Within Health works with our clients to help them recapture the joy of mindful movement during their eating disorder treatment, and recovery. To learn more, read about our treatment.

Disclaimer about "overeating": Within Health hesitatingly uses the word "overeating" because it is the term currently associated with this condition in society, however, we believe it inherently overlooks the various psychological aspects of this condition which are often interconnected with internalized diet culture, and a restrictive mindset about food. For the remainder of this piece, we will therefore be putting "overeating" in quotations to recognize that the diagnosis itself pathologizes behavior that is potentially hardwired and adaptive to a restrictive mindset.

Disclaimer about weight loss drugs: Within does not endorse the use of any weight loss drug or behavior and seeks to provide education on the insidious nature of diet culture. We understand the complex nature of disordered eating and eating disorders and strongly encourage anyone engaging in these behaviors to reach out for help as soon as possible. No statement should be taken as healthcare advice. All healthcare decisions should be made with your individual healthcare provider.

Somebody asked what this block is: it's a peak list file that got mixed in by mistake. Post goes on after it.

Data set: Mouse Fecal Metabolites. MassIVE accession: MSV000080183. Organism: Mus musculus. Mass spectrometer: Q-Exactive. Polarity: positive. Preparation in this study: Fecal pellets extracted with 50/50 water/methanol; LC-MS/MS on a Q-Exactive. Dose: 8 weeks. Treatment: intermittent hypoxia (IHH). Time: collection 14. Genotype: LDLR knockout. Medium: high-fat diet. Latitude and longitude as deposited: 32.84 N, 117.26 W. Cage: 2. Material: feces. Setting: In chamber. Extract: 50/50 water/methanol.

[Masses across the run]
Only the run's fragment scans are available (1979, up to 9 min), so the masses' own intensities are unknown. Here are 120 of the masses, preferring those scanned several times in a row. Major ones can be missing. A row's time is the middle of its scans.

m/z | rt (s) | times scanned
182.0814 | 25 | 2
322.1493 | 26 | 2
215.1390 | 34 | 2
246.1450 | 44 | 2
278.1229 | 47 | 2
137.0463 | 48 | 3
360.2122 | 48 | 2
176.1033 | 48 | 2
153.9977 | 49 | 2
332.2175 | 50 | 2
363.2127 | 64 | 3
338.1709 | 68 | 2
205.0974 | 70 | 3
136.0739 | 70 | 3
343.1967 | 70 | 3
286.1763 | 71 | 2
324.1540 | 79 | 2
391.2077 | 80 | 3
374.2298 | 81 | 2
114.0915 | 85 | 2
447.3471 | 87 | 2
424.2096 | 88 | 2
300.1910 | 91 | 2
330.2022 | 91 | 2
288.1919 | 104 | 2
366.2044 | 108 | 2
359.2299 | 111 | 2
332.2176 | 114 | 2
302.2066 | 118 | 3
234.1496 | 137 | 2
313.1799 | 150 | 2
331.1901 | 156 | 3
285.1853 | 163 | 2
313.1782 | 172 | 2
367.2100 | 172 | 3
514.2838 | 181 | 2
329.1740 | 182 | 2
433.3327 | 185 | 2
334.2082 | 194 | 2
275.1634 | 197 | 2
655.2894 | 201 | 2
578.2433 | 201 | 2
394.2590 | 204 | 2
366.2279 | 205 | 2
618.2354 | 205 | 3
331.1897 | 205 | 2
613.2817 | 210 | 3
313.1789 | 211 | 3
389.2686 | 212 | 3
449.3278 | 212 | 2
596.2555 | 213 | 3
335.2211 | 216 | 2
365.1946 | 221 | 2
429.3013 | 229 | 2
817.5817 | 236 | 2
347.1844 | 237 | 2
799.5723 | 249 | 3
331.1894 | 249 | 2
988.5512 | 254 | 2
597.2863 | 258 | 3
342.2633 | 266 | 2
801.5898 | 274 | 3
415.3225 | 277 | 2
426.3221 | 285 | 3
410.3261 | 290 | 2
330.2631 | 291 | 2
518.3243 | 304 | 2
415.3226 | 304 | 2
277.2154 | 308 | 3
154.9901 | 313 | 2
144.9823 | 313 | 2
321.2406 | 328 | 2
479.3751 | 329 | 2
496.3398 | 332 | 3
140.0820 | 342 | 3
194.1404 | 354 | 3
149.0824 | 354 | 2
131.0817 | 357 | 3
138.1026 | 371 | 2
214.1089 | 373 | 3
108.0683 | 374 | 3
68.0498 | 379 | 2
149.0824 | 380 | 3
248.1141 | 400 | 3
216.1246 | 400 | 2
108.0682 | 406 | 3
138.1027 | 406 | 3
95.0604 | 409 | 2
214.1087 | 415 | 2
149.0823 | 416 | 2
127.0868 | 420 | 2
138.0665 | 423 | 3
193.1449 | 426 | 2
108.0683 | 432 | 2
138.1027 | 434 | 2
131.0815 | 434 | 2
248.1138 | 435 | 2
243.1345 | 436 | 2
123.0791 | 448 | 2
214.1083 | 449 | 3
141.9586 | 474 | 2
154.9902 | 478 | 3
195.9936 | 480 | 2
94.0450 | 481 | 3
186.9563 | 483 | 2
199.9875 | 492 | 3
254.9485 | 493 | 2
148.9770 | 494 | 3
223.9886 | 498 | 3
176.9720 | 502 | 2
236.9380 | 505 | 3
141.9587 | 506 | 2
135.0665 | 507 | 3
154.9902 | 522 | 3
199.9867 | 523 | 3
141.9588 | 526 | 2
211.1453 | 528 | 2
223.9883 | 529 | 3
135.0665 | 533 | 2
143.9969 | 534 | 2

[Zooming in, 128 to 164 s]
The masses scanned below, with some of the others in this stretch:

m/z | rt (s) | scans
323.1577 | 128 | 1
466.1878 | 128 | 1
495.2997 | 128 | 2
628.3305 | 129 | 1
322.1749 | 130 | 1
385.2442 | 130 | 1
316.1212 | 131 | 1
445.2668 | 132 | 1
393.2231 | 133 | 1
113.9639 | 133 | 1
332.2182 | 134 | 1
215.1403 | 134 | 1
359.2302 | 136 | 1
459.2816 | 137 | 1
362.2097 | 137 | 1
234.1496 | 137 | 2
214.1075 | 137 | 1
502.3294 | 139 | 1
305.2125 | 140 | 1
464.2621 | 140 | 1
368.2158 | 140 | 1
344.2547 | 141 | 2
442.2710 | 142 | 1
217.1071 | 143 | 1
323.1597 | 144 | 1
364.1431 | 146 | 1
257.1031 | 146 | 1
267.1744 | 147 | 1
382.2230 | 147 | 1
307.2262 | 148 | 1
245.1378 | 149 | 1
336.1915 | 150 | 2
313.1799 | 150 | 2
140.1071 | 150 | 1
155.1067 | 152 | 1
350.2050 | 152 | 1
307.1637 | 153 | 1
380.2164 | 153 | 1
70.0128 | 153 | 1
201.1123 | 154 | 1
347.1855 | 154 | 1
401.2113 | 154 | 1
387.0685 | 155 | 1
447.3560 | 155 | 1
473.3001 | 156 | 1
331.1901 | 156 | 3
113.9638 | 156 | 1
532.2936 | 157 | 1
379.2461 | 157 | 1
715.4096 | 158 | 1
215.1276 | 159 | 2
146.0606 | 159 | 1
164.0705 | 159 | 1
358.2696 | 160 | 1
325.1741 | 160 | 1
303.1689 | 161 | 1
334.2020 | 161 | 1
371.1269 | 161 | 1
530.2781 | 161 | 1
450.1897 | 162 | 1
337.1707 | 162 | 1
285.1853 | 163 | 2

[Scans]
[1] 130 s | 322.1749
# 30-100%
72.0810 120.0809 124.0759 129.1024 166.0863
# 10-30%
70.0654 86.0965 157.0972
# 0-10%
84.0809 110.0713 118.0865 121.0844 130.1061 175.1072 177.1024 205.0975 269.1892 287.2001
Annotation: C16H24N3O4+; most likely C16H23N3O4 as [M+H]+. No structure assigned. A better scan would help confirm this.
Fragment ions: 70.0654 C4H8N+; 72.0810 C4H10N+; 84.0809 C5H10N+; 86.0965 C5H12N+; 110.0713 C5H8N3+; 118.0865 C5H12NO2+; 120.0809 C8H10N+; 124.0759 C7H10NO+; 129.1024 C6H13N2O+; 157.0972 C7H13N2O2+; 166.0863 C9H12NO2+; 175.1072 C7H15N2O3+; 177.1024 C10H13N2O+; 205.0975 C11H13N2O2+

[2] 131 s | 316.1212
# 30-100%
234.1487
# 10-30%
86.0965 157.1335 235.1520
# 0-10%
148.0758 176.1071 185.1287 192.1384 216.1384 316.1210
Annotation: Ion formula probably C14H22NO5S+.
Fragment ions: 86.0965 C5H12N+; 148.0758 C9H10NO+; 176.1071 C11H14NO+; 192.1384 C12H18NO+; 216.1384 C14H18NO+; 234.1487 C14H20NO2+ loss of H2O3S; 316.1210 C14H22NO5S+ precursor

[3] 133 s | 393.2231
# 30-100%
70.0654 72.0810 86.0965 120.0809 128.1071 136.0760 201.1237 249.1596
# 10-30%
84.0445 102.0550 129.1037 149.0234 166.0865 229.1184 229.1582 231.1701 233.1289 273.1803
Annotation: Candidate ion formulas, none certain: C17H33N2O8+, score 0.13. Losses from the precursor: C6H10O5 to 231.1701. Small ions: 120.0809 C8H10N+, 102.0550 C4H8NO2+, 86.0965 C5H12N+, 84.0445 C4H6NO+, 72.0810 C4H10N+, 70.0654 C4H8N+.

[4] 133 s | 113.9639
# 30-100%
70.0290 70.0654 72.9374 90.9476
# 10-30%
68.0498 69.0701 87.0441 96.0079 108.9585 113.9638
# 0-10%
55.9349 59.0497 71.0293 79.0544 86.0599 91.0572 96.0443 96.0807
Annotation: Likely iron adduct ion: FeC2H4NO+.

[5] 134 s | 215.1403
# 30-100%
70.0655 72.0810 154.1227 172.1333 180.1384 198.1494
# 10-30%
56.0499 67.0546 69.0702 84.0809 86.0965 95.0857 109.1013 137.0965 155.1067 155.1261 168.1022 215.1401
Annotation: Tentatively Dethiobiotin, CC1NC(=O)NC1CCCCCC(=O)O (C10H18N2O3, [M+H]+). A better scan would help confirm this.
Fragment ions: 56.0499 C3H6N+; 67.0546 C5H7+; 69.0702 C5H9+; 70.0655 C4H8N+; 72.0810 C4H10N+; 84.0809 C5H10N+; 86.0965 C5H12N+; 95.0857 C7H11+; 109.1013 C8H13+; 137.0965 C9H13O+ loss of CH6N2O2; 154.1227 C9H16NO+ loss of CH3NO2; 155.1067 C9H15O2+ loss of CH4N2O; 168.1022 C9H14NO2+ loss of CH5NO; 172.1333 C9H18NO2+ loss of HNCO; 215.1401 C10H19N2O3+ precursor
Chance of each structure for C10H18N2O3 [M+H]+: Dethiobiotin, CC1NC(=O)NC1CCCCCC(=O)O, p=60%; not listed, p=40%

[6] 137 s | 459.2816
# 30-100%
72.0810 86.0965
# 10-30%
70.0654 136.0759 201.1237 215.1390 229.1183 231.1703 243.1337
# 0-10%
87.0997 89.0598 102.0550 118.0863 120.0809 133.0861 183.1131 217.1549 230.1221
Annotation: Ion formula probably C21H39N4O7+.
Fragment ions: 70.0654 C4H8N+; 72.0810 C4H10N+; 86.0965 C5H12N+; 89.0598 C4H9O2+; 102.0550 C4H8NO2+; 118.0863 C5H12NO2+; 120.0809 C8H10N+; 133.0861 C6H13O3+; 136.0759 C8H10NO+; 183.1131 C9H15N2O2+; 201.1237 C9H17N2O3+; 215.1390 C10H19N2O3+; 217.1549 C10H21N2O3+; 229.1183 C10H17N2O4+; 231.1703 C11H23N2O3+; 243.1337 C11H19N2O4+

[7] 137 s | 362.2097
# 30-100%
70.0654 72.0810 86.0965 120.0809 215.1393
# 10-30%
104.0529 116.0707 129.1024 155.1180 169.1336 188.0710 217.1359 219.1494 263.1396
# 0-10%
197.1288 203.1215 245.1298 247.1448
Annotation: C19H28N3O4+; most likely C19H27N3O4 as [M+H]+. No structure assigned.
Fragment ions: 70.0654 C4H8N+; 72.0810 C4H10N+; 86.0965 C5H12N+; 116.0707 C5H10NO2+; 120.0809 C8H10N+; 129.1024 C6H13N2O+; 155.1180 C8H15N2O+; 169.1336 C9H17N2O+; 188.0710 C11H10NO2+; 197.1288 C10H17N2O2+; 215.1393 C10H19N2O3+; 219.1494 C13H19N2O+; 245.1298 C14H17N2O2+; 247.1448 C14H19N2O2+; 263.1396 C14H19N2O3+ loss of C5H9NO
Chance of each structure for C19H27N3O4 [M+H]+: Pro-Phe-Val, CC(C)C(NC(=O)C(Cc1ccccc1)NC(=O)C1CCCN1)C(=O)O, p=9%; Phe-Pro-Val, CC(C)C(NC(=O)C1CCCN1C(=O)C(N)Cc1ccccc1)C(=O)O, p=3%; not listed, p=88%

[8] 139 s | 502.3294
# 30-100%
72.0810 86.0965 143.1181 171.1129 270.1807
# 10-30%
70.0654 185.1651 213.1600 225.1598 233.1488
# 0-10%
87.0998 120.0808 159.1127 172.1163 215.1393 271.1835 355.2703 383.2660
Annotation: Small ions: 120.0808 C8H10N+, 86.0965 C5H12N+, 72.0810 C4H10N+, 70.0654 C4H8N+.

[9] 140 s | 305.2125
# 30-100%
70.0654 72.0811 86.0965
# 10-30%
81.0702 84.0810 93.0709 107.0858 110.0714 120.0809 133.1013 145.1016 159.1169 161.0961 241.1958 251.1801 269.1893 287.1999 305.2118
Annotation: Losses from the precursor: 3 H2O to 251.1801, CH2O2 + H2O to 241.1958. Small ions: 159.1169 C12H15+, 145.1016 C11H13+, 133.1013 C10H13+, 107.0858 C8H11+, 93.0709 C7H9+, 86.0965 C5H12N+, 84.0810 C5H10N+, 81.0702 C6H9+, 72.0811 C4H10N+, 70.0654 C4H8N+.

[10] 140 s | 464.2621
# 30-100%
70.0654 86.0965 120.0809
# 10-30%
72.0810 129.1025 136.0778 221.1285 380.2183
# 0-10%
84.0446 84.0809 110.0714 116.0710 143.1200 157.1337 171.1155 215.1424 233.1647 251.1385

1. Calogero, R.M., & Pedtrotty-Stump, K.N. (2010). Chapter 25: Incorporating Exercise into Eating Disorder Treatment and Recovery: Cultivating a Mindful Approach, Treatment of Eating Disorders (pp 425-441). Academic Press. 
  2. Harvard Health Publishing: Harvard Medical School. (2020). Exercising to Relax.
  3. Cleveland Clinic. (2020). How Exercise Affects Your Sleep.
  4. Sharma, A., Madaan, V., & Petty, F. D. (2006). Exercise for mental health. Primary care companion to the Journal of clinical psychiatry, 8(2), 106. 
  5. U.S. National Library of Medicine. (2021). Benefits of Exercise.